To the Kids Who Stand in the Back:
I see you. In fact, I search you out. As the group walks proudly on stage, my eyes bypass those in front in order to find you. Don't think for a second you are too far back, that no one in the audience notices you are there. Because I see you.
My daughter used to stand in the back. When she was alive, she danced in the back row. She wasn't in anyone's spotlight but my own. But, oh, how she shined in that light!
She wasn't the best dancer, and more than likely, you aren't either. But that's okay. In fact, in my opinion, that's more than okay.
Because you're still doing more than the person who refuses to try. You're out there and you're doing it. You're doing it because you enjoy it. And that, right there, is everything.
My daughter, Avery, who stood in the back with you, knew you, too. Even if none of the kids in the front row knew who she was, she didn't let that stop her from getting to know you. She could tell me your name and what school you went to. How many brothers and sisters you had and if you had any pets. She knew that you were frustrated because you couldn't get a step, even though you practiced over and over and over again. She knew that it didn't come naturally to you but that wasn't a reason for you to give up.
She knew you felt picked on, that you fought back tears because for some reason the teacher in the front of the room felt the need to use you as an example. Telling the class over and over the importance of practicing. But that teacher didn't understand you suffered from a condition that made your muscles weak and that this dance class was part of your therapy. You didn't tell anybody that because you just wanted to fit in.
She knew that even though the class sees you as overweight, you used to be skinny. That the medication you take to keep you alive has a side effect of weight gain. But you don't tell anybody that because you just want to be seen as normal.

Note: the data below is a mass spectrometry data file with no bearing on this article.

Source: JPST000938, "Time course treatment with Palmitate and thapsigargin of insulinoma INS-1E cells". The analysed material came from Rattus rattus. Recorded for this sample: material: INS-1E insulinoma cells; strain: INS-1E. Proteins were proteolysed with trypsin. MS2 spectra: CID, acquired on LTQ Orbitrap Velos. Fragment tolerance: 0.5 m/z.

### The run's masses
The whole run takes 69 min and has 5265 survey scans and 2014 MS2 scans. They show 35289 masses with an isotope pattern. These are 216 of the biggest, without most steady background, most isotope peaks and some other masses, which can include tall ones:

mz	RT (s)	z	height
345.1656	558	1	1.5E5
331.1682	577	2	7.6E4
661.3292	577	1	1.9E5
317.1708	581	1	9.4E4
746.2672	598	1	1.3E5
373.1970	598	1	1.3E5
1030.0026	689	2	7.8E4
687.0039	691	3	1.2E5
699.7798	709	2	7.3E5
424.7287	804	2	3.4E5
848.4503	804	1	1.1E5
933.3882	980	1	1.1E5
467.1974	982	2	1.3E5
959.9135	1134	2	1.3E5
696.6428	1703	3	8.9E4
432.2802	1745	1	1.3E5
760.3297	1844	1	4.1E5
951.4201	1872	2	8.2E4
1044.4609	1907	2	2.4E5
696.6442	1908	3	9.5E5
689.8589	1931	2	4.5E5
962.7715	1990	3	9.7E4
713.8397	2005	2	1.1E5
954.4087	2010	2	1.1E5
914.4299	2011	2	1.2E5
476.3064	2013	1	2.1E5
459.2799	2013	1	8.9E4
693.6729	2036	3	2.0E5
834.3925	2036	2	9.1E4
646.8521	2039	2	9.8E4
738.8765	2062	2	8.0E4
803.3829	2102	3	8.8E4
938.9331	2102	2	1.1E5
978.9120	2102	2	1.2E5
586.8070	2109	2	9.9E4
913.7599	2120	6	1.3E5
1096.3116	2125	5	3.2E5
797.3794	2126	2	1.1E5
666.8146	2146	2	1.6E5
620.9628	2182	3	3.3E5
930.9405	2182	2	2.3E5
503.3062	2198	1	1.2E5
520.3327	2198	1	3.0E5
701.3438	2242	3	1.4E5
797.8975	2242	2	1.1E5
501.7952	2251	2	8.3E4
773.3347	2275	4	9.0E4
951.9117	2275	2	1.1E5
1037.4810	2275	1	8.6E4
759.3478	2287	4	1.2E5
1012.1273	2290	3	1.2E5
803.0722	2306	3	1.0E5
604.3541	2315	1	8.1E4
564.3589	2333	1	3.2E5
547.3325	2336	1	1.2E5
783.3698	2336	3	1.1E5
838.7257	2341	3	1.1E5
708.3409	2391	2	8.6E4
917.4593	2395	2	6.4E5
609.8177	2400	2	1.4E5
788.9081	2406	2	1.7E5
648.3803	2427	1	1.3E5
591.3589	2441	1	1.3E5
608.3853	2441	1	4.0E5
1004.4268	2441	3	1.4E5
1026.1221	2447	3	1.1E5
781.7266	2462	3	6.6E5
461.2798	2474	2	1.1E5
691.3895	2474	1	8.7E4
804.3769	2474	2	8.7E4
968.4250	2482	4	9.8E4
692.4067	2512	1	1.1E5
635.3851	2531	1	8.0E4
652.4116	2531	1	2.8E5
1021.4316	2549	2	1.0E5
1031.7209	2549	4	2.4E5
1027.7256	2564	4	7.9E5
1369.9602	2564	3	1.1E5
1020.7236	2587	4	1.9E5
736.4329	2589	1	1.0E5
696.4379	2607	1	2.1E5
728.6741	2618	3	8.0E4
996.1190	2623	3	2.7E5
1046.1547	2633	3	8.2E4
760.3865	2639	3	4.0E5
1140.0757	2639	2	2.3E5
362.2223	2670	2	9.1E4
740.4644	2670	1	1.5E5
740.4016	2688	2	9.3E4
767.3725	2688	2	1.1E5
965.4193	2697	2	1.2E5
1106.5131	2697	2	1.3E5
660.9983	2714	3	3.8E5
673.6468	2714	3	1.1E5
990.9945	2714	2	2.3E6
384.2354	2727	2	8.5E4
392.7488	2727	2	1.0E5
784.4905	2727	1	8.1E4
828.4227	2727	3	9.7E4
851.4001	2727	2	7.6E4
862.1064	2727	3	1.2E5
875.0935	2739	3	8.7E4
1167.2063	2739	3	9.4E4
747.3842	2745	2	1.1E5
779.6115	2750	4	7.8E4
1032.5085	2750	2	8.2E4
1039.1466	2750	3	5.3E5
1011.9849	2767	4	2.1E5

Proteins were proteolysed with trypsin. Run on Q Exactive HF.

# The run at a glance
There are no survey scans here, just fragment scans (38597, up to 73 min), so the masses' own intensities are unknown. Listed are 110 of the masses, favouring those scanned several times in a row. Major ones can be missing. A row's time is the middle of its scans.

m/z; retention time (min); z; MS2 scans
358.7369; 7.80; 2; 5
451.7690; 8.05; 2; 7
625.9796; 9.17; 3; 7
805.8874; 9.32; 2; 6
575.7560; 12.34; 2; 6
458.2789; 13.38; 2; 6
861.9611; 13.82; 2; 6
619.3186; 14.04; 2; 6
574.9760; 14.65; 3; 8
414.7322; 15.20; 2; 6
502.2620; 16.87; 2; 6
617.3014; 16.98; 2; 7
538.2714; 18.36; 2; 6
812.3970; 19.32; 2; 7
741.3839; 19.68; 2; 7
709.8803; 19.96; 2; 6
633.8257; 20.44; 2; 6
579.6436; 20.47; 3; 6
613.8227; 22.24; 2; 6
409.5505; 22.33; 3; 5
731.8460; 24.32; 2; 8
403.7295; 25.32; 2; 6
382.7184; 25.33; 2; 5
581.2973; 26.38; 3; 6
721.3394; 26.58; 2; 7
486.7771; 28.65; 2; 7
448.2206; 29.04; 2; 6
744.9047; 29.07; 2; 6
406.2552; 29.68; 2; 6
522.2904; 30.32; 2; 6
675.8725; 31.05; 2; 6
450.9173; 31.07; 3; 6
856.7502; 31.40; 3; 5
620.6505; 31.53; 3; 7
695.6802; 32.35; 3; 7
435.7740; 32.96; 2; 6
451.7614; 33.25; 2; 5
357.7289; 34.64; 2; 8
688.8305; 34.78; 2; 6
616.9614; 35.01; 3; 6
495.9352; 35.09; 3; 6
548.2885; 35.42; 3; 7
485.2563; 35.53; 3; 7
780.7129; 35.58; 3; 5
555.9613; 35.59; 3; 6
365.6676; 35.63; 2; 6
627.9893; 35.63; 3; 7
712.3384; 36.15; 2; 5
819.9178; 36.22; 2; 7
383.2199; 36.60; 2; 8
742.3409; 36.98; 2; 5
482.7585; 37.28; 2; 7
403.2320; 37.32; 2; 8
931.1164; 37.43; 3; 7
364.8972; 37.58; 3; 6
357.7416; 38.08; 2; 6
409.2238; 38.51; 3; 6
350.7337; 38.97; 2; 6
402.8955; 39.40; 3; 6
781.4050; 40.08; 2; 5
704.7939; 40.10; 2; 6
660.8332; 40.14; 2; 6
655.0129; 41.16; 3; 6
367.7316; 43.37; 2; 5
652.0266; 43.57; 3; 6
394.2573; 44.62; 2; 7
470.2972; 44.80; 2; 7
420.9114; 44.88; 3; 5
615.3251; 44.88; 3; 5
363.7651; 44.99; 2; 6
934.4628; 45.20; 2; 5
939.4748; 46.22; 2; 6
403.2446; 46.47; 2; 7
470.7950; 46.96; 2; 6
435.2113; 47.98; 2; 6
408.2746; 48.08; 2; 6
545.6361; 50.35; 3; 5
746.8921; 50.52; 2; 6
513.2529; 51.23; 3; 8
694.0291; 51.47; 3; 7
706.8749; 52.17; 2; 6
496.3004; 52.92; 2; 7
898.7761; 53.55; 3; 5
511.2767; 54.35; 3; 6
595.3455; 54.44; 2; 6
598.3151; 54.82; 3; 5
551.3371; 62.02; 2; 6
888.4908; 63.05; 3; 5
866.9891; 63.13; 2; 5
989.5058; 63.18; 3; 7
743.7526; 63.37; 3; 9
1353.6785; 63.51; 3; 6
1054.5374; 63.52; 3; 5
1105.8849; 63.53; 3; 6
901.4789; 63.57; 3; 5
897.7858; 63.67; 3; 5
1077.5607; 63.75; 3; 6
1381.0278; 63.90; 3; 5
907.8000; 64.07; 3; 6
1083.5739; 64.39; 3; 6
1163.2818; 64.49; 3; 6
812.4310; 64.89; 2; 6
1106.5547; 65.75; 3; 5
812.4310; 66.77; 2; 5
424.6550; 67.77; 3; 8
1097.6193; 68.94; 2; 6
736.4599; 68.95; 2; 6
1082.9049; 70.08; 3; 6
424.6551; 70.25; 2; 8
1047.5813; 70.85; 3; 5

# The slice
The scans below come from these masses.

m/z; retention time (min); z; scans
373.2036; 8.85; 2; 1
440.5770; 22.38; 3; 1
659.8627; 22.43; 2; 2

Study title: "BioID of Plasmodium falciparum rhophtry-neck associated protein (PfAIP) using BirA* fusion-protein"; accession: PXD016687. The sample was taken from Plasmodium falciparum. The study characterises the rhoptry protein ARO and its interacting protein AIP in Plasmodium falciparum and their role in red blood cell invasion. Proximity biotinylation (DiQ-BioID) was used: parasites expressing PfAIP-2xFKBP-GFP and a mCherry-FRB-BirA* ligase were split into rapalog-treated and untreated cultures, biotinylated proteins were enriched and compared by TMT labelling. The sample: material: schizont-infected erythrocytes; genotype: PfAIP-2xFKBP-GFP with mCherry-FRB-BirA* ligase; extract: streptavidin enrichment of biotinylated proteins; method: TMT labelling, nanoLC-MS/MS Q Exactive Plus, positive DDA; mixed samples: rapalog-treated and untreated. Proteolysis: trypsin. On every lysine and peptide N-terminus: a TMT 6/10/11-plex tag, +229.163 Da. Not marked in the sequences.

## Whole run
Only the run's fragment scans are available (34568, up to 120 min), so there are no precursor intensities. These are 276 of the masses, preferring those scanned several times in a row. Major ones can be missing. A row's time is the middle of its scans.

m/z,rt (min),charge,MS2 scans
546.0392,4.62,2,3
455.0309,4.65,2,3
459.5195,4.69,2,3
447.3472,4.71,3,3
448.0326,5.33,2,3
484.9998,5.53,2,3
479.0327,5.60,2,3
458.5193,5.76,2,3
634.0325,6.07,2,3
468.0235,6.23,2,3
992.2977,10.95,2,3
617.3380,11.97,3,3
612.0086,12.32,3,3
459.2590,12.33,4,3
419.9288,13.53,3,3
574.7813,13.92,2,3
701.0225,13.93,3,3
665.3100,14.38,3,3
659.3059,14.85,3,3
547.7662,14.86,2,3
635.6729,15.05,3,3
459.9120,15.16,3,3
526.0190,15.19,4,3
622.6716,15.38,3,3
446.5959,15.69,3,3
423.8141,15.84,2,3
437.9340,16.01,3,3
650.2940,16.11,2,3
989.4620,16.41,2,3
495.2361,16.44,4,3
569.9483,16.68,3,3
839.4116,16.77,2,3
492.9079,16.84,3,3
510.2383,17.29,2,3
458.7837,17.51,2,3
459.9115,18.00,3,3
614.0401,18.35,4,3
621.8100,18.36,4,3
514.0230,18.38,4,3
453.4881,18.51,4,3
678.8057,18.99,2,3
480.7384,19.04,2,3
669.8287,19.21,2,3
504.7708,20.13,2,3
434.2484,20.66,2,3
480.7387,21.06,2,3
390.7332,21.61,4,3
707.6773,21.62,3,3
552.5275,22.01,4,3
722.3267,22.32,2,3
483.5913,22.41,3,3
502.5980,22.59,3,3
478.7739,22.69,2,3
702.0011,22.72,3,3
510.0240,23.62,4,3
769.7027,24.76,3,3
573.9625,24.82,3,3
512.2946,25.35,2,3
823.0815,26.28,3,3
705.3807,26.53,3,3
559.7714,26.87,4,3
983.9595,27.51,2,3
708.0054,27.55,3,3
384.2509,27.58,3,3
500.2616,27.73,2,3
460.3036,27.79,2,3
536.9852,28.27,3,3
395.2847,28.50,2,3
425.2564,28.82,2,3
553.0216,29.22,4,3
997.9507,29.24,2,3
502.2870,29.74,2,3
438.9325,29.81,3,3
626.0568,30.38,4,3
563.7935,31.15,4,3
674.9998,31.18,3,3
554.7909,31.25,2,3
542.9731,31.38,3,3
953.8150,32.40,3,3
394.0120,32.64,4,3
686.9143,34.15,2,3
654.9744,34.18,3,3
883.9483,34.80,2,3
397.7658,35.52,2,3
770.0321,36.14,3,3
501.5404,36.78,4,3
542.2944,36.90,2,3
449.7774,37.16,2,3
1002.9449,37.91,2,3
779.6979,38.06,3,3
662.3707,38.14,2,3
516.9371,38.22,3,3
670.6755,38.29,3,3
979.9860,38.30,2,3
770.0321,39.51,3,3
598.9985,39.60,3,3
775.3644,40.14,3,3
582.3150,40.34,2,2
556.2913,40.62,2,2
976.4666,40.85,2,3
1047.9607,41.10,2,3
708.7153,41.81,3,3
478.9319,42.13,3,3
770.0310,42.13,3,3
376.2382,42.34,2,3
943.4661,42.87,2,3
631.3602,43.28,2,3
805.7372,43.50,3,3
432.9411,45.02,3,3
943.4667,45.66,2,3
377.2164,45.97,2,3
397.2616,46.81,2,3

My daughter knew you were painfully shy and you suffered silently from debilitating anxiety. That for you, just participating was akin to climbing Mt. Everest.
She knew you ached and grieved over the loss of your grandma because your grandma was the only person you could go to where the yelling and screaming and fighting couldn't reach you.
She knew you came to class driven by a kind neighbor because your mom was always too drunk to drive. That you spent the majority of your childhood parenting your parent.
She knew that not everyone in the back row suffered. Some simply just weren't good dancers. But they wanted to be. And sometimes they even felt like they were. Even though no one ever gave them a compliment about their dancing.
And she knew that sometimes, oftentimes, the kids in the back row were the kindest. Because they got it.
And, so, when you walk up on that stage to your spot in the back row, know that I see you. Know that I am swelling up with pride for all that you have overcome. And know that I believe you are doing an amazing job.
And know something else: I've done the math.
See, there's only so many kids that can fit in the front row. Now, count all the kids that stand in the rows behind them. The majority of the kids in the class are not in the front row. That means the majority of the audience are here to watch those kids NOT in the front row. When that crowd erupts in applause know that the majority of them are clapping for all the kids not in the front row. They're clapping for you. Because without you there would be no performance. And, even if there was, it wouldn't have a very large audience.
Be tall and proud standing where you are. Because I see you. And know that I'll always be watching you dance.